Schools Find Online School IPM Best Management Practices Worth the Investment in Time and Training

In 2013 the Northeastern IPM Center funded Expanding School IPM Implementation within the Northeastern United States: A Best Management Practices Approach, led by Lynn Braband of Cornell University. This project evaluated, incorporated, and augmented existing resources in the development of a school IPM best management practices (BMP) website. They piloted the website in train-the-trainer events in three states and systematically evaluated the website through surveys, focus groups, and training events.

Ninety-three percent of the participants in trainings and focus groups felt that the investment of time and training for the BMP would be worth the effort for schools. In addition, 89 percent reported a strong need for the resource, 81 percent felt the document was well organized, 86 percent reported the content was accurate, 80 percent felt it was easy to use, 87 percent felt it was flexible enough to adapt to different schools and 85 percent reported they thought it was a valuable tool for pest prevention and problem solving.

The project has led to improved resources and training which should increase the number of schools practicing high-level IPM, thereby safeguarding human health and the environment. The resources created are available on the website. The project team encourages schools to use pest prevention and pest monitoring tools to reduce reliance on pesticides and to select least-risk control methods to minimize risks of human exposure to pests and pesticides. Because of this project, schools that practice IPM are likely to have improved indoor air quality and playgrounds and athletic fields that are safer for play. For example, in a 2006 study, the use of the Monroe model in 10 school districts across 7 states indicates an average 71 percent reduction in pesticide applications and 78 percent reduction in pest complaints to school administrators (Gouge et al., 2006[1]). Therefore, the project most likely has benefited schools by safeguarding the health of the students, staff, and environment.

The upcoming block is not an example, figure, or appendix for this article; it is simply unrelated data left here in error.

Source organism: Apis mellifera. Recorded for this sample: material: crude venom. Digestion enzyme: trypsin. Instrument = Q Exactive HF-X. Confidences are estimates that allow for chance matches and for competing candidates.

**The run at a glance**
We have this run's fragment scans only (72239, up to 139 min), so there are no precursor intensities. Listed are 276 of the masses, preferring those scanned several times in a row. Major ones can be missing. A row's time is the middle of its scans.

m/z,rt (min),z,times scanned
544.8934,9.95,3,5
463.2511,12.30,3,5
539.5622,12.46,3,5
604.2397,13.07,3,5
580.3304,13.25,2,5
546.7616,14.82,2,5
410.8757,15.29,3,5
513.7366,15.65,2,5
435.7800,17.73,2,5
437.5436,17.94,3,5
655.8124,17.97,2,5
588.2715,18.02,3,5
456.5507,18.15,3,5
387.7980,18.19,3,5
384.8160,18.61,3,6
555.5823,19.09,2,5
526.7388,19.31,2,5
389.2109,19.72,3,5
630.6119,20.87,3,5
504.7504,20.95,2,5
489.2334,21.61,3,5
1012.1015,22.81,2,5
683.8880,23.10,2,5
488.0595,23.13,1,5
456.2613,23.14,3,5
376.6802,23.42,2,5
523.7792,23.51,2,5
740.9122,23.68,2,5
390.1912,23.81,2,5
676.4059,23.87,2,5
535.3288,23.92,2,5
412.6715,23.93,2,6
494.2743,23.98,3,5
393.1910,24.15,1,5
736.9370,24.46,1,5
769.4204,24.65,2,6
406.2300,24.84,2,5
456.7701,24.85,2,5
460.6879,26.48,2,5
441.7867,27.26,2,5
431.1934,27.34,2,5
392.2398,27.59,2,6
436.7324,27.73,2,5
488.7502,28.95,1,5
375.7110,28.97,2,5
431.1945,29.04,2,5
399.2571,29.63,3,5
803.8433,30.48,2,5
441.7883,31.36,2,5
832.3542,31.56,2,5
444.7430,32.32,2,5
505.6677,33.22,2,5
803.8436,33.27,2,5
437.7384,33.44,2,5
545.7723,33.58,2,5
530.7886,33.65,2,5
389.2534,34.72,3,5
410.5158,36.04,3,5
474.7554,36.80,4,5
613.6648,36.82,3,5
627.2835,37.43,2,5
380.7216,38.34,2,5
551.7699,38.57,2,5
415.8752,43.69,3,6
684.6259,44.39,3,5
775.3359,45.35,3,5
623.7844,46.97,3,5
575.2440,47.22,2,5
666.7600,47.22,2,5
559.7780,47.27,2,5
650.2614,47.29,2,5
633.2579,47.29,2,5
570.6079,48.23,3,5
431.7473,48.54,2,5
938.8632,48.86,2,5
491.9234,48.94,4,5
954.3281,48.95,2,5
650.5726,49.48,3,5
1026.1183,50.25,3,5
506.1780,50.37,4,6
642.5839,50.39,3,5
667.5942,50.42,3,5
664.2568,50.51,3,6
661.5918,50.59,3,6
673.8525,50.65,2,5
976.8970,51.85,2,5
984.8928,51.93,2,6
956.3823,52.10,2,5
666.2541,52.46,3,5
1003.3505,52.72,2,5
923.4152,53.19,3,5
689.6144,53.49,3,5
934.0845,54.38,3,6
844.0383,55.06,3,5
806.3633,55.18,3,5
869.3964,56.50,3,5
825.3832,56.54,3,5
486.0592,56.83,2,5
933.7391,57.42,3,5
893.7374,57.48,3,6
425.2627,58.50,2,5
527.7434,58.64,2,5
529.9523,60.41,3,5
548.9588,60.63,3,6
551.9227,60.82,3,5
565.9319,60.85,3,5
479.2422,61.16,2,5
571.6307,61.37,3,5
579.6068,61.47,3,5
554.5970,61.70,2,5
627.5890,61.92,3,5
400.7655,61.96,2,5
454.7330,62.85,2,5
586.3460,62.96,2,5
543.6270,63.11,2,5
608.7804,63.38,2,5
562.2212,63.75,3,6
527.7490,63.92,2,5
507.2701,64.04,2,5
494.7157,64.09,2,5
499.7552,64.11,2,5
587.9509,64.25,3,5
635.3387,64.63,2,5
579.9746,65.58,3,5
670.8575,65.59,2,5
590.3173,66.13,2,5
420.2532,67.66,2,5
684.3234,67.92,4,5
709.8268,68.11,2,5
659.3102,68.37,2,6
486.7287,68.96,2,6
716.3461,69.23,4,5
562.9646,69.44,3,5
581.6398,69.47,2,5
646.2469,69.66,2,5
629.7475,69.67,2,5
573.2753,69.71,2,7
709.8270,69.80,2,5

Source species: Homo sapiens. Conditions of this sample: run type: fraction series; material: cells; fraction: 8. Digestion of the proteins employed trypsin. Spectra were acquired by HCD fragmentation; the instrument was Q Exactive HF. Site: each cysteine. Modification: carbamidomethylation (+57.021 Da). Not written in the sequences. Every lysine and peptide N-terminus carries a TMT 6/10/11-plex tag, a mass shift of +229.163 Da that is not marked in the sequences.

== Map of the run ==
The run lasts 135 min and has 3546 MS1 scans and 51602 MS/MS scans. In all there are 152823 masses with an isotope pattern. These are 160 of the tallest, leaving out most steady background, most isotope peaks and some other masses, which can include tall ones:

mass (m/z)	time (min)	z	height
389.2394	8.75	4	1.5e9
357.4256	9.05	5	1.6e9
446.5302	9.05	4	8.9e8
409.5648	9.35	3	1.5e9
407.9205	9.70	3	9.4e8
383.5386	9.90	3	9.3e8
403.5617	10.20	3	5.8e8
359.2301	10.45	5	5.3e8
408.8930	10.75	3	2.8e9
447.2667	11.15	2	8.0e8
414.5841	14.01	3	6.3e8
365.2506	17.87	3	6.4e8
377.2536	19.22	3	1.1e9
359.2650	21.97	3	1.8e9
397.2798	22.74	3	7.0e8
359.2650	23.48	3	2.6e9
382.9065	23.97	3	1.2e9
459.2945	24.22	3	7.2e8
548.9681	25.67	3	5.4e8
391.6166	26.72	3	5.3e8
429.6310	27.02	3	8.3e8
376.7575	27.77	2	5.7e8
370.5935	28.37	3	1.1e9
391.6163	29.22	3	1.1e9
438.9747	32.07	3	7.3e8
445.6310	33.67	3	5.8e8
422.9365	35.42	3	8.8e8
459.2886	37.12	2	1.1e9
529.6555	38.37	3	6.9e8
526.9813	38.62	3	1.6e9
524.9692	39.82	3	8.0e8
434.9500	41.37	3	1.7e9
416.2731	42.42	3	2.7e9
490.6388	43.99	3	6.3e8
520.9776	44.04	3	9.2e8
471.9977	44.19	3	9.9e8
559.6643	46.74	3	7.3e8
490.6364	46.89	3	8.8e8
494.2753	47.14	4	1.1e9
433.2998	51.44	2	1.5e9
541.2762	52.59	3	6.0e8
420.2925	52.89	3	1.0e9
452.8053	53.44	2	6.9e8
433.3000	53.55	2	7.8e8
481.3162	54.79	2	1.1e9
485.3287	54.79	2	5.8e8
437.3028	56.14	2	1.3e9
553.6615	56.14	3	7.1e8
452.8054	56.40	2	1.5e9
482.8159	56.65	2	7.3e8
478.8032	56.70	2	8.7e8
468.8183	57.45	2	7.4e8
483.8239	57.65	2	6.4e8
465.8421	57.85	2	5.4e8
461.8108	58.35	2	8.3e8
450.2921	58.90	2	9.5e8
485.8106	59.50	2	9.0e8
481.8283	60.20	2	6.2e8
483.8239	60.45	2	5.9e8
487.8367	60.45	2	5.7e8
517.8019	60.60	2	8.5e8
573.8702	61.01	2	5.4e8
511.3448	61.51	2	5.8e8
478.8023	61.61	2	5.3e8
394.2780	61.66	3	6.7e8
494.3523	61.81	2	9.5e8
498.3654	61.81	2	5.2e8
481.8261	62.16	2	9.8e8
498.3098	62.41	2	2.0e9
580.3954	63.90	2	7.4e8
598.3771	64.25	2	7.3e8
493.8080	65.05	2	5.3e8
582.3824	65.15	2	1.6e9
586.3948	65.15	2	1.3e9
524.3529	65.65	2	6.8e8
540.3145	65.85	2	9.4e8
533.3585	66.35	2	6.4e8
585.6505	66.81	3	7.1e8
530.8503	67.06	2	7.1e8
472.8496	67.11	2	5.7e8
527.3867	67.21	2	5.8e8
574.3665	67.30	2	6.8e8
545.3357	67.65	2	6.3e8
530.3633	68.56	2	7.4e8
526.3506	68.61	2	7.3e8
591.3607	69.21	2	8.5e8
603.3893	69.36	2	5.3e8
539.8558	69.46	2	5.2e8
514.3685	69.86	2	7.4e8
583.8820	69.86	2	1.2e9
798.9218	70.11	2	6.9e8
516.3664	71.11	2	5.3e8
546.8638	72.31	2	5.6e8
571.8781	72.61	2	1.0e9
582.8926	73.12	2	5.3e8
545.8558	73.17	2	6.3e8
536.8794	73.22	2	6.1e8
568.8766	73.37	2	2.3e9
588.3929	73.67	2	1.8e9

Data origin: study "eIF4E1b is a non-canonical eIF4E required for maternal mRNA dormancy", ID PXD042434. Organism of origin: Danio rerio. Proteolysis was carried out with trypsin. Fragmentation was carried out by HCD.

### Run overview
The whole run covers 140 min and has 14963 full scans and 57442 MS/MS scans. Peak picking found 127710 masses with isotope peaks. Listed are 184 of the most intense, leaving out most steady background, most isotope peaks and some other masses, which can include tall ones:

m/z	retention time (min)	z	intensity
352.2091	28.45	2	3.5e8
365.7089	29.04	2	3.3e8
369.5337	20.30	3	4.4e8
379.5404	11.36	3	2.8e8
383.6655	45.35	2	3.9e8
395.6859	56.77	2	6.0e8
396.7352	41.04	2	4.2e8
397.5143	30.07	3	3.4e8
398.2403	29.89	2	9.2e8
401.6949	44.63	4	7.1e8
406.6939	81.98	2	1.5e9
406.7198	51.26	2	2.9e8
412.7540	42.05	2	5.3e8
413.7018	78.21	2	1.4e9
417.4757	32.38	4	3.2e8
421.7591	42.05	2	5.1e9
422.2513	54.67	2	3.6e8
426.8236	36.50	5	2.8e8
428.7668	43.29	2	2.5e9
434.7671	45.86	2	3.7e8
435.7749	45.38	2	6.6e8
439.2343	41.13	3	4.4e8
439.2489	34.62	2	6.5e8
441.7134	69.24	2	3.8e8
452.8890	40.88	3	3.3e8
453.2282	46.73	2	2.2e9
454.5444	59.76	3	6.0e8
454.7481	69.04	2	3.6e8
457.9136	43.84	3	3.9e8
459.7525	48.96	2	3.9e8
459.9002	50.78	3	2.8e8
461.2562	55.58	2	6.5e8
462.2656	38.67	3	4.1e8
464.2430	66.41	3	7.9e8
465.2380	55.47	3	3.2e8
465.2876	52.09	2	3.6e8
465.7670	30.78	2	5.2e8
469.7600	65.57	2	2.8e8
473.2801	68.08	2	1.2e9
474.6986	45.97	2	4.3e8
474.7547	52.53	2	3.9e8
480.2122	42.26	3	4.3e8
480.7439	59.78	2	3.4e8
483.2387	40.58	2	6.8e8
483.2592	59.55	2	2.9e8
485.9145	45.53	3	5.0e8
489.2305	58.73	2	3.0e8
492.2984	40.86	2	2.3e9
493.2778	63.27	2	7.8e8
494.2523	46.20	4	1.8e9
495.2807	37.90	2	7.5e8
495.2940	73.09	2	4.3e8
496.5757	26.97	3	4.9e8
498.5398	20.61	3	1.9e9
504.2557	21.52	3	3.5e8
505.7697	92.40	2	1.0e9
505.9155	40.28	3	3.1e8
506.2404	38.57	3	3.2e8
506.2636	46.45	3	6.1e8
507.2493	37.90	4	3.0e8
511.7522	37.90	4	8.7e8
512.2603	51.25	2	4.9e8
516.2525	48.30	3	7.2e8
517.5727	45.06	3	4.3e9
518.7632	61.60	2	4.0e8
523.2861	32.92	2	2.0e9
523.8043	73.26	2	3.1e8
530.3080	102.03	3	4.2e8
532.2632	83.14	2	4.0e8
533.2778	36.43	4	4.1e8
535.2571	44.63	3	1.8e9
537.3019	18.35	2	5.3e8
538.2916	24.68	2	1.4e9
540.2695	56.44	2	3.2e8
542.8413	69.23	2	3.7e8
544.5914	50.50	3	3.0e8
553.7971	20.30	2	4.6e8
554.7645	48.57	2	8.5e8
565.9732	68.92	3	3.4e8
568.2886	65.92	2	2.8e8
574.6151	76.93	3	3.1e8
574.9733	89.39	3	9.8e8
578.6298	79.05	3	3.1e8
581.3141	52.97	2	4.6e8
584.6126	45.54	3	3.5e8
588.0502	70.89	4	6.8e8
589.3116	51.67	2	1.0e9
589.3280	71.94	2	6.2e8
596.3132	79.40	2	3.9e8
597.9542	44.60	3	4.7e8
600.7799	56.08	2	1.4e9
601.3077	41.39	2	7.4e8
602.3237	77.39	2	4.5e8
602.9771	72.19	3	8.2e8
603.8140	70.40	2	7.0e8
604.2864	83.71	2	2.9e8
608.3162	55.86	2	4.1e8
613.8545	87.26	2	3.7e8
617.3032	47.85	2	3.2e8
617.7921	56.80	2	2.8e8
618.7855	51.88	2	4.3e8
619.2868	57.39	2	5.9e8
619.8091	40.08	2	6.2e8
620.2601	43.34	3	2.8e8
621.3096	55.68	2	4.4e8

[1] Gouge, D.H., M.L. Lame, and J.L. Snyder. 2006. Use of an Implementation Model and Diffusion Process for Establishing Integrated Pest Management in Arizona Schools. American Entomologist 52(3):190–196.

 

— by KEOKI HANSEN


The Northeastern IPM Center promotes integrated pest management for reducing risks to human health and the environment. If republishing our news, please acknowledge the source ("From Northeast IPM Insights") along with a link to our website.